This is the eleventh in a series of articles from the staff of the Nature & Wildlife Discovery Center that will provide resources, ideas, and suggestions for families during the Safer at Home phase of the COVID-19 pandemic. Watch for future articles with outdoor activity ideas for students and families. The public can help the nonprofit NWDC get through this challenging time by making a donation at https://hikeandlearn.org/donate-covid-19-pandemic-relief/. Memberships also are welcome.
David Anthony Martin, aka “Ranger Pine”
Trees. We know their obvious benefits of giving us shade and food, that they cool the air and provide us with breathable forms of oxygen.
For many, they are a source of great wisdom, as they give us ample metaphors for how to live; how to acquire what we need for optimal health, how to let go when the time is right, the dangers of inflexibility, how to be efficient with energy, how to branch out and grow and expand to receive more of what we need to fulfill our goals.
And there are other, less noticeable benefits, such as intercepting ultraviolet (UV) light, absorbing rainfall, storing carbon, and reducing air pollution. But are there even subtler and more amazing benefits occurring when we spend time in Nature of which we are unaware?
The study of the medicinal benefits of forest-bathing is a part of this phenomenon. Its name is phytoncides.
What older generations knew, and what modern science is discovering, is that many woes such as anxiety, depression, stress and even illnesses could be alleviated with regular contact amongst trees and Nature. In the last few decades, the world’s foremost experts in forest medicine have shown how forest-bathing can not only reduce your stress levels, boost your energy, mood, creativity, and concentration, but also increase your overall health. Their studieshave shown that spending time in forests can reduce blood pressure, strengthen your immune and cardiovascular systems, increase the count of natural killer cells, and increase production of anti-cancer proteins. This has led some researchers to a fundamental question: is there a physically identifiable emanation, a scientifically testable component in a forest that carries a healing power? Something associated with improving the activity of our frontline immune defenders?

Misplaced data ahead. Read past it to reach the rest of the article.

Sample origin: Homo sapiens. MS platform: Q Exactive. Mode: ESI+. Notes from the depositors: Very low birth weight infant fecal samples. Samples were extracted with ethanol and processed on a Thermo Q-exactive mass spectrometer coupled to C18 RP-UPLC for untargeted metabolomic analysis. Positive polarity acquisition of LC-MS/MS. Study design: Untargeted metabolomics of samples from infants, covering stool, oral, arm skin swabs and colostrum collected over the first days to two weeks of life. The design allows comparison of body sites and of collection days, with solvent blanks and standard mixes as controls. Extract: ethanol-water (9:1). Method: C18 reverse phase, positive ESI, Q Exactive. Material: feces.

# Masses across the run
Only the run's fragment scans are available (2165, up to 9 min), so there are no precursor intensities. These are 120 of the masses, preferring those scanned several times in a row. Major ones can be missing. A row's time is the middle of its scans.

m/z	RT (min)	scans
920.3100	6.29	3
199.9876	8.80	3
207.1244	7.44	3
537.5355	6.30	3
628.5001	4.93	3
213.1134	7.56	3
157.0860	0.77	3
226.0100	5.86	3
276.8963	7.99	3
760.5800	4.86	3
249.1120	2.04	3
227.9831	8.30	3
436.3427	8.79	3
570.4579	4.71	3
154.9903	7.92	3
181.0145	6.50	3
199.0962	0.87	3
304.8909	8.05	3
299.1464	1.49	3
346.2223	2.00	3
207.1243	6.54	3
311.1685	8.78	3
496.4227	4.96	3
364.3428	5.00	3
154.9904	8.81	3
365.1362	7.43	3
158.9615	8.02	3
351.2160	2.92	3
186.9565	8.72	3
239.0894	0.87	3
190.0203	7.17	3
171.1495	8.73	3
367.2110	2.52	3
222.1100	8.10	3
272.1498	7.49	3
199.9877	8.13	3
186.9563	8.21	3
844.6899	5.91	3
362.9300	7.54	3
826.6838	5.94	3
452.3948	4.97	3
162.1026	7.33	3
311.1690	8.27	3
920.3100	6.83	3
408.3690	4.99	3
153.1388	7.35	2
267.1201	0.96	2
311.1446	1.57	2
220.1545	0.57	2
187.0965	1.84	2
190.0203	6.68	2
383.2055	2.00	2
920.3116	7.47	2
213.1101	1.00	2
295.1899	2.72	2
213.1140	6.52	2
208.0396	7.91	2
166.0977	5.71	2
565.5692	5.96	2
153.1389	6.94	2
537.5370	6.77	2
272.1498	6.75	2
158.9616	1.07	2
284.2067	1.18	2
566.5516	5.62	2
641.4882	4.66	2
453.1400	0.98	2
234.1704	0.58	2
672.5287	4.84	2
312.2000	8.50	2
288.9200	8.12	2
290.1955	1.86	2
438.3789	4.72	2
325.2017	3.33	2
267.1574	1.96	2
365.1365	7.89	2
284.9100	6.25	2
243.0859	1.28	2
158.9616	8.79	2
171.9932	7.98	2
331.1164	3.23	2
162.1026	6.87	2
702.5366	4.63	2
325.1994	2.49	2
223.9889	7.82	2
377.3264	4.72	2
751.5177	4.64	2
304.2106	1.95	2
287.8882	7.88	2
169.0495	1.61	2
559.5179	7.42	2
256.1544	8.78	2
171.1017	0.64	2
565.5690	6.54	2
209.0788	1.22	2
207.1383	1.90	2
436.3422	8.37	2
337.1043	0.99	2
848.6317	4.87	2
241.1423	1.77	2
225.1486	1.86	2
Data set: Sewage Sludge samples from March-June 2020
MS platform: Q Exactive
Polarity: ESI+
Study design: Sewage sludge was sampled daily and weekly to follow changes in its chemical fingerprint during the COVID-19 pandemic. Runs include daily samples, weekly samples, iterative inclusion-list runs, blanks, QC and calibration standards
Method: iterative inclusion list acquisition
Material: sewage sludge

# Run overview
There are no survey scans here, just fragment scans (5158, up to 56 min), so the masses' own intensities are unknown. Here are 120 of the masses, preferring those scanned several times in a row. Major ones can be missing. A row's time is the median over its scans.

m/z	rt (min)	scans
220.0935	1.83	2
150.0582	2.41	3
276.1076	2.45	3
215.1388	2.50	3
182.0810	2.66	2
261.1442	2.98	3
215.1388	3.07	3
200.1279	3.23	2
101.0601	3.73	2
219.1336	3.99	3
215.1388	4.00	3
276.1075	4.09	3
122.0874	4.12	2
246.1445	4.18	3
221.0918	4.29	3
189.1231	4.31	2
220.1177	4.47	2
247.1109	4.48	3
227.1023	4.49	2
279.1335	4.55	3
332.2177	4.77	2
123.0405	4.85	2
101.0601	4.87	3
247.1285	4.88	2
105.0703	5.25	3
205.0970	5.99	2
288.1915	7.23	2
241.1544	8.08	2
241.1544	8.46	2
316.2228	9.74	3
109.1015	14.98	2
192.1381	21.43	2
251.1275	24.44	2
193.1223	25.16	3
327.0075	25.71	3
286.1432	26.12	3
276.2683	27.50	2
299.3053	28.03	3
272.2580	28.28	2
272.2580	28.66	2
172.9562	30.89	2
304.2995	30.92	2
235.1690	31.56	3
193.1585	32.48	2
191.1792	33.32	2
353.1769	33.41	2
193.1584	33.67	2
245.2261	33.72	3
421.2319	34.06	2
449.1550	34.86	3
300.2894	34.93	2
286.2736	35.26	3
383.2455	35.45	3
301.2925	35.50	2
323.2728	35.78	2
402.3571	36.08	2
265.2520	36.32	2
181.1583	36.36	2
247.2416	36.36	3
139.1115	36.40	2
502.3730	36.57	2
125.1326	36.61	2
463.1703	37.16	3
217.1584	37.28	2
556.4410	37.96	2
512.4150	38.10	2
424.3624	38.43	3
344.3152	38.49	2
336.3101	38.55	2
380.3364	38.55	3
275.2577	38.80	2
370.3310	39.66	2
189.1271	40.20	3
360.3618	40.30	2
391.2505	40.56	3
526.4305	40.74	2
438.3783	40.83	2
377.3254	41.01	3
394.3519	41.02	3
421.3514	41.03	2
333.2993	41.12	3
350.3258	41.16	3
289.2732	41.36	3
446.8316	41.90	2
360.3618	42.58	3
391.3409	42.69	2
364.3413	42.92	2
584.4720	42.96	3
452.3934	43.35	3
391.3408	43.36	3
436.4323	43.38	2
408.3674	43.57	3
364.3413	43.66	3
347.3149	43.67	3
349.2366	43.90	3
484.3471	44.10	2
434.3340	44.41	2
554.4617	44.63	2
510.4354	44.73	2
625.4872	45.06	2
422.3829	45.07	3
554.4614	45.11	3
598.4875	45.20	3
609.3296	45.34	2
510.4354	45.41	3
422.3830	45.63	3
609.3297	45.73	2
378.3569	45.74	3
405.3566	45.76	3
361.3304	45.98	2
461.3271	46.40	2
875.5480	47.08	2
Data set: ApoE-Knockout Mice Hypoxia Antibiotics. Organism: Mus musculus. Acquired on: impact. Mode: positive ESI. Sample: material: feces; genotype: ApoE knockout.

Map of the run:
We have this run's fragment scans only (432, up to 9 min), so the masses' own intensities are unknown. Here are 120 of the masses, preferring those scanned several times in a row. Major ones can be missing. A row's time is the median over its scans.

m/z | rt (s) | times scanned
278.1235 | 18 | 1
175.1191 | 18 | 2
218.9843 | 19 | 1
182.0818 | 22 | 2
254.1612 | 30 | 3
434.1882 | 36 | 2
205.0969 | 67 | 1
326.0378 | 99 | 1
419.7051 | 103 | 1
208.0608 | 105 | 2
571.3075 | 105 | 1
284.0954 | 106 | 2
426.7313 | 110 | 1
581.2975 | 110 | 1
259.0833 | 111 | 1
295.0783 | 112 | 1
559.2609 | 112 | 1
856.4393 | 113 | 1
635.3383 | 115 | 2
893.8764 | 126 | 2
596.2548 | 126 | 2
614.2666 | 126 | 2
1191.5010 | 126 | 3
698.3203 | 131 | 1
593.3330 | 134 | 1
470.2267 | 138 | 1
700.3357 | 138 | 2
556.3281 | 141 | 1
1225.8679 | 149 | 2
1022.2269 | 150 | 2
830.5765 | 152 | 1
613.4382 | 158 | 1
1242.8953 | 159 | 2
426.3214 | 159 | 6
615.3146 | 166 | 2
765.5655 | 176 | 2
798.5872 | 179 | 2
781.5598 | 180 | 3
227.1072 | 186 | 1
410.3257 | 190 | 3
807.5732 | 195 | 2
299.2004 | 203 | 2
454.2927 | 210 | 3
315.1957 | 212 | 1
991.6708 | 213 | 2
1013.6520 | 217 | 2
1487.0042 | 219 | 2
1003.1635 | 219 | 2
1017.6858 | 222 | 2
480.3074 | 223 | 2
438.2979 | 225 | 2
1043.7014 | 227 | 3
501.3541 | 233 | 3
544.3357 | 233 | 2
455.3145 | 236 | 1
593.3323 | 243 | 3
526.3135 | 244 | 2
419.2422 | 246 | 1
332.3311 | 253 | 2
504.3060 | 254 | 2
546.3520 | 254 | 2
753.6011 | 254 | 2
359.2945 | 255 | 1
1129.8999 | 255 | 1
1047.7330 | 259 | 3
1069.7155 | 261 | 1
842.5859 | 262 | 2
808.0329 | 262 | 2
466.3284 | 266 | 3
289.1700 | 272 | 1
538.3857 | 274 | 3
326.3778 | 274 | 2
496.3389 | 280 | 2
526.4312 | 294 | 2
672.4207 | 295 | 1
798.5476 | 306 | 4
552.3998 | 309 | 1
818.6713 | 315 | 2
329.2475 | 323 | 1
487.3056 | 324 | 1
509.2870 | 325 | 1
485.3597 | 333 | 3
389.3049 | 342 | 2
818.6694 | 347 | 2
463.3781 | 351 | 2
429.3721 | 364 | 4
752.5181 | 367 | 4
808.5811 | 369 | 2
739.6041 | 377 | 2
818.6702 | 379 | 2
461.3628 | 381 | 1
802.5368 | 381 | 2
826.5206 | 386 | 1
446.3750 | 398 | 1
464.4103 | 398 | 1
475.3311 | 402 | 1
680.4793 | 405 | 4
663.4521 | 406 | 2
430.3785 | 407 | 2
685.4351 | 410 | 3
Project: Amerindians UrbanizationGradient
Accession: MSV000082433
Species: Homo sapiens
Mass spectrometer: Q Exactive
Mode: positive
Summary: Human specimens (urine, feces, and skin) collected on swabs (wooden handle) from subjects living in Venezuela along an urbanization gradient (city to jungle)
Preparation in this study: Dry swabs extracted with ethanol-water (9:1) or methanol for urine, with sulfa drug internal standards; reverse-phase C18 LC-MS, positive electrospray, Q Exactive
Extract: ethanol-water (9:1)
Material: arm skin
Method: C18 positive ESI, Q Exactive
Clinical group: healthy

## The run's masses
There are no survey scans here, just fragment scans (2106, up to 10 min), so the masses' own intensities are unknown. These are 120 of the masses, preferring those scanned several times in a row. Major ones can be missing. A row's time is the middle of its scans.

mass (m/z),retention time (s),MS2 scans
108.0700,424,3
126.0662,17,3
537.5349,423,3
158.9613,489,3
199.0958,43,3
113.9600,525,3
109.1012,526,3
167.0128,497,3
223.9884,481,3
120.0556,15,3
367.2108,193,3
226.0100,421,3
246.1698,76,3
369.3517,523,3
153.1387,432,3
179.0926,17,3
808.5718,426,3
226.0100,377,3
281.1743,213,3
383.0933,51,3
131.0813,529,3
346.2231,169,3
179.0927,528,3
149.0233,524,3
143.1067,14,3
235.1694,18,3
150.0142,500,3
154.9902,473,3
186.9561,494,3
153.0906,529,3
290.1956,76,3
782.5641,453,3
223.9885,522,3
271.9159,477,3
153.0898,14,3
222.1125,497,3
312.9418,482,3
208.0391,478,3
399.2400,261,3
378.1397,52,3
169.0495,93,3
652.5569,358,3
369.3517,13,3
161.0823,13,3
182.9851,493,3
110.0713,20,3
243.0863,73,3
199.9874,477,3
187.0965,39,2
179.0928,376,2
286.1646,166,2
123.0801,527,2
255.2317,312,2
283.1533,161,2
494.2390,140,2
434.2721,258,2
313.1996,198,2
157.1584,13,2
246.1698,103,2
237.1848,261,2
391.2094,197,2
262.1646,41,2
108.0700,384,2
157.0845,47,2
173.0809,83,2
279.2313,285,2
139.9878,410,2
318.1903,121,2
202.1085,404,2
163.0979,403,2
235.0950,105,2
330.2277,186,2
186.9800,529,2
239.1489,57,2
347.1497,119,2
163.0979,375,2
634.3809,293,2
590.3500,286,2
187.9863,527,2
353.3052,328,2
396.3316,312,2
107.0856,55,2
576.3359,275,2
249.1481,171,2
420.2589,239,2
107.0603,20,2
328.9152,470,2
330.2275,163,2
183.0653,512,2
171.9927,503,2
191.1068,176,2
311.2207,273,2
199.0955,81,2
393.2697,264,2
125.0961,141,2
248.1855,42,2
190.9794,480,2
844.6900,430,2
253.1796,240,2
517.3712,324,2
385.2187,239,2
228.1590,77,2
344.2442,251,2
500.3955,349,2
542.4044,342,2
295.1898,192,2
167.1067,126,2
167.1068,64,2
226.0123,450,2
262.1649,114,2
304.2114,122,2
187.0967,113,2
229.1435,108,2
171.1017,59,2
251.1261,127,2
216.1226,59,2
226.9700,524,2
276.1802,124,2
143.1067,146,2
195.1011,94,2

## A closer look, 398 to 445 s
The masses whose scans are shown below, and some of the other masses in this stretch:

The answer scientists studying the medicinal benefits of forest-bathing are now suggesting is,yes, and it has a name: Phytoncides.
Phytoncides are antimicrobial allelochemic volatile organic compounds derived from and emitted by plants. There are over 5,ooo of these known volatile compounds. These substances help to prevent them from bacteria, fungi and other microorganisms by inhibiting or preventing the growth of the attacking organism. They also prevent the tree or plant from being eaten by some insects and animals, and from being afflicted by insects.
Although people have known that phytoncides can be of benefit to humans as well, there has not been much intensive study on them and their affects and benefits to humans until quite recently. The word phytoncides was coined in 1928 by Dr. Boris P. Tokin, a Russian biochemist from Leningrad University for compounds that were already widely used in Russian, Ukrainian, Korean, Chinese, and Japanese medicine, as well as in holistic medicine, aromatherapy, andveterinary medicine. While more in-depth research into the effects of phytoncides is still ongoing, there is a growing body of findings pointing to incredible, and documentable, medical and health benefits.
A lifelong outdoorsman, Ranger Pine has been an Environmental Educator at NWDC’s Mountain Campus for the last decade. His passion is connecting people of all ages to Nature. He can be reached via email at firstname.lastname@example.org
Nature & Wildlife Discovery Center has continually offered outdoor programs, summer camps, guided (seasonal, wild-flower, birding, mushroom, full-moon) hikes for people of all ages, as well as stewarding two unique and beautiful settings at their two public campuses, the Nature & Raptor Center of Pueblo and the Pueblo Mountain Park in Beulah for decades. It is easy to take advantage of these hikes or programs by registering online at hikeandlearn.org. Our staff looks forward to meeting you, guiding you and spending time with you out here in Nature.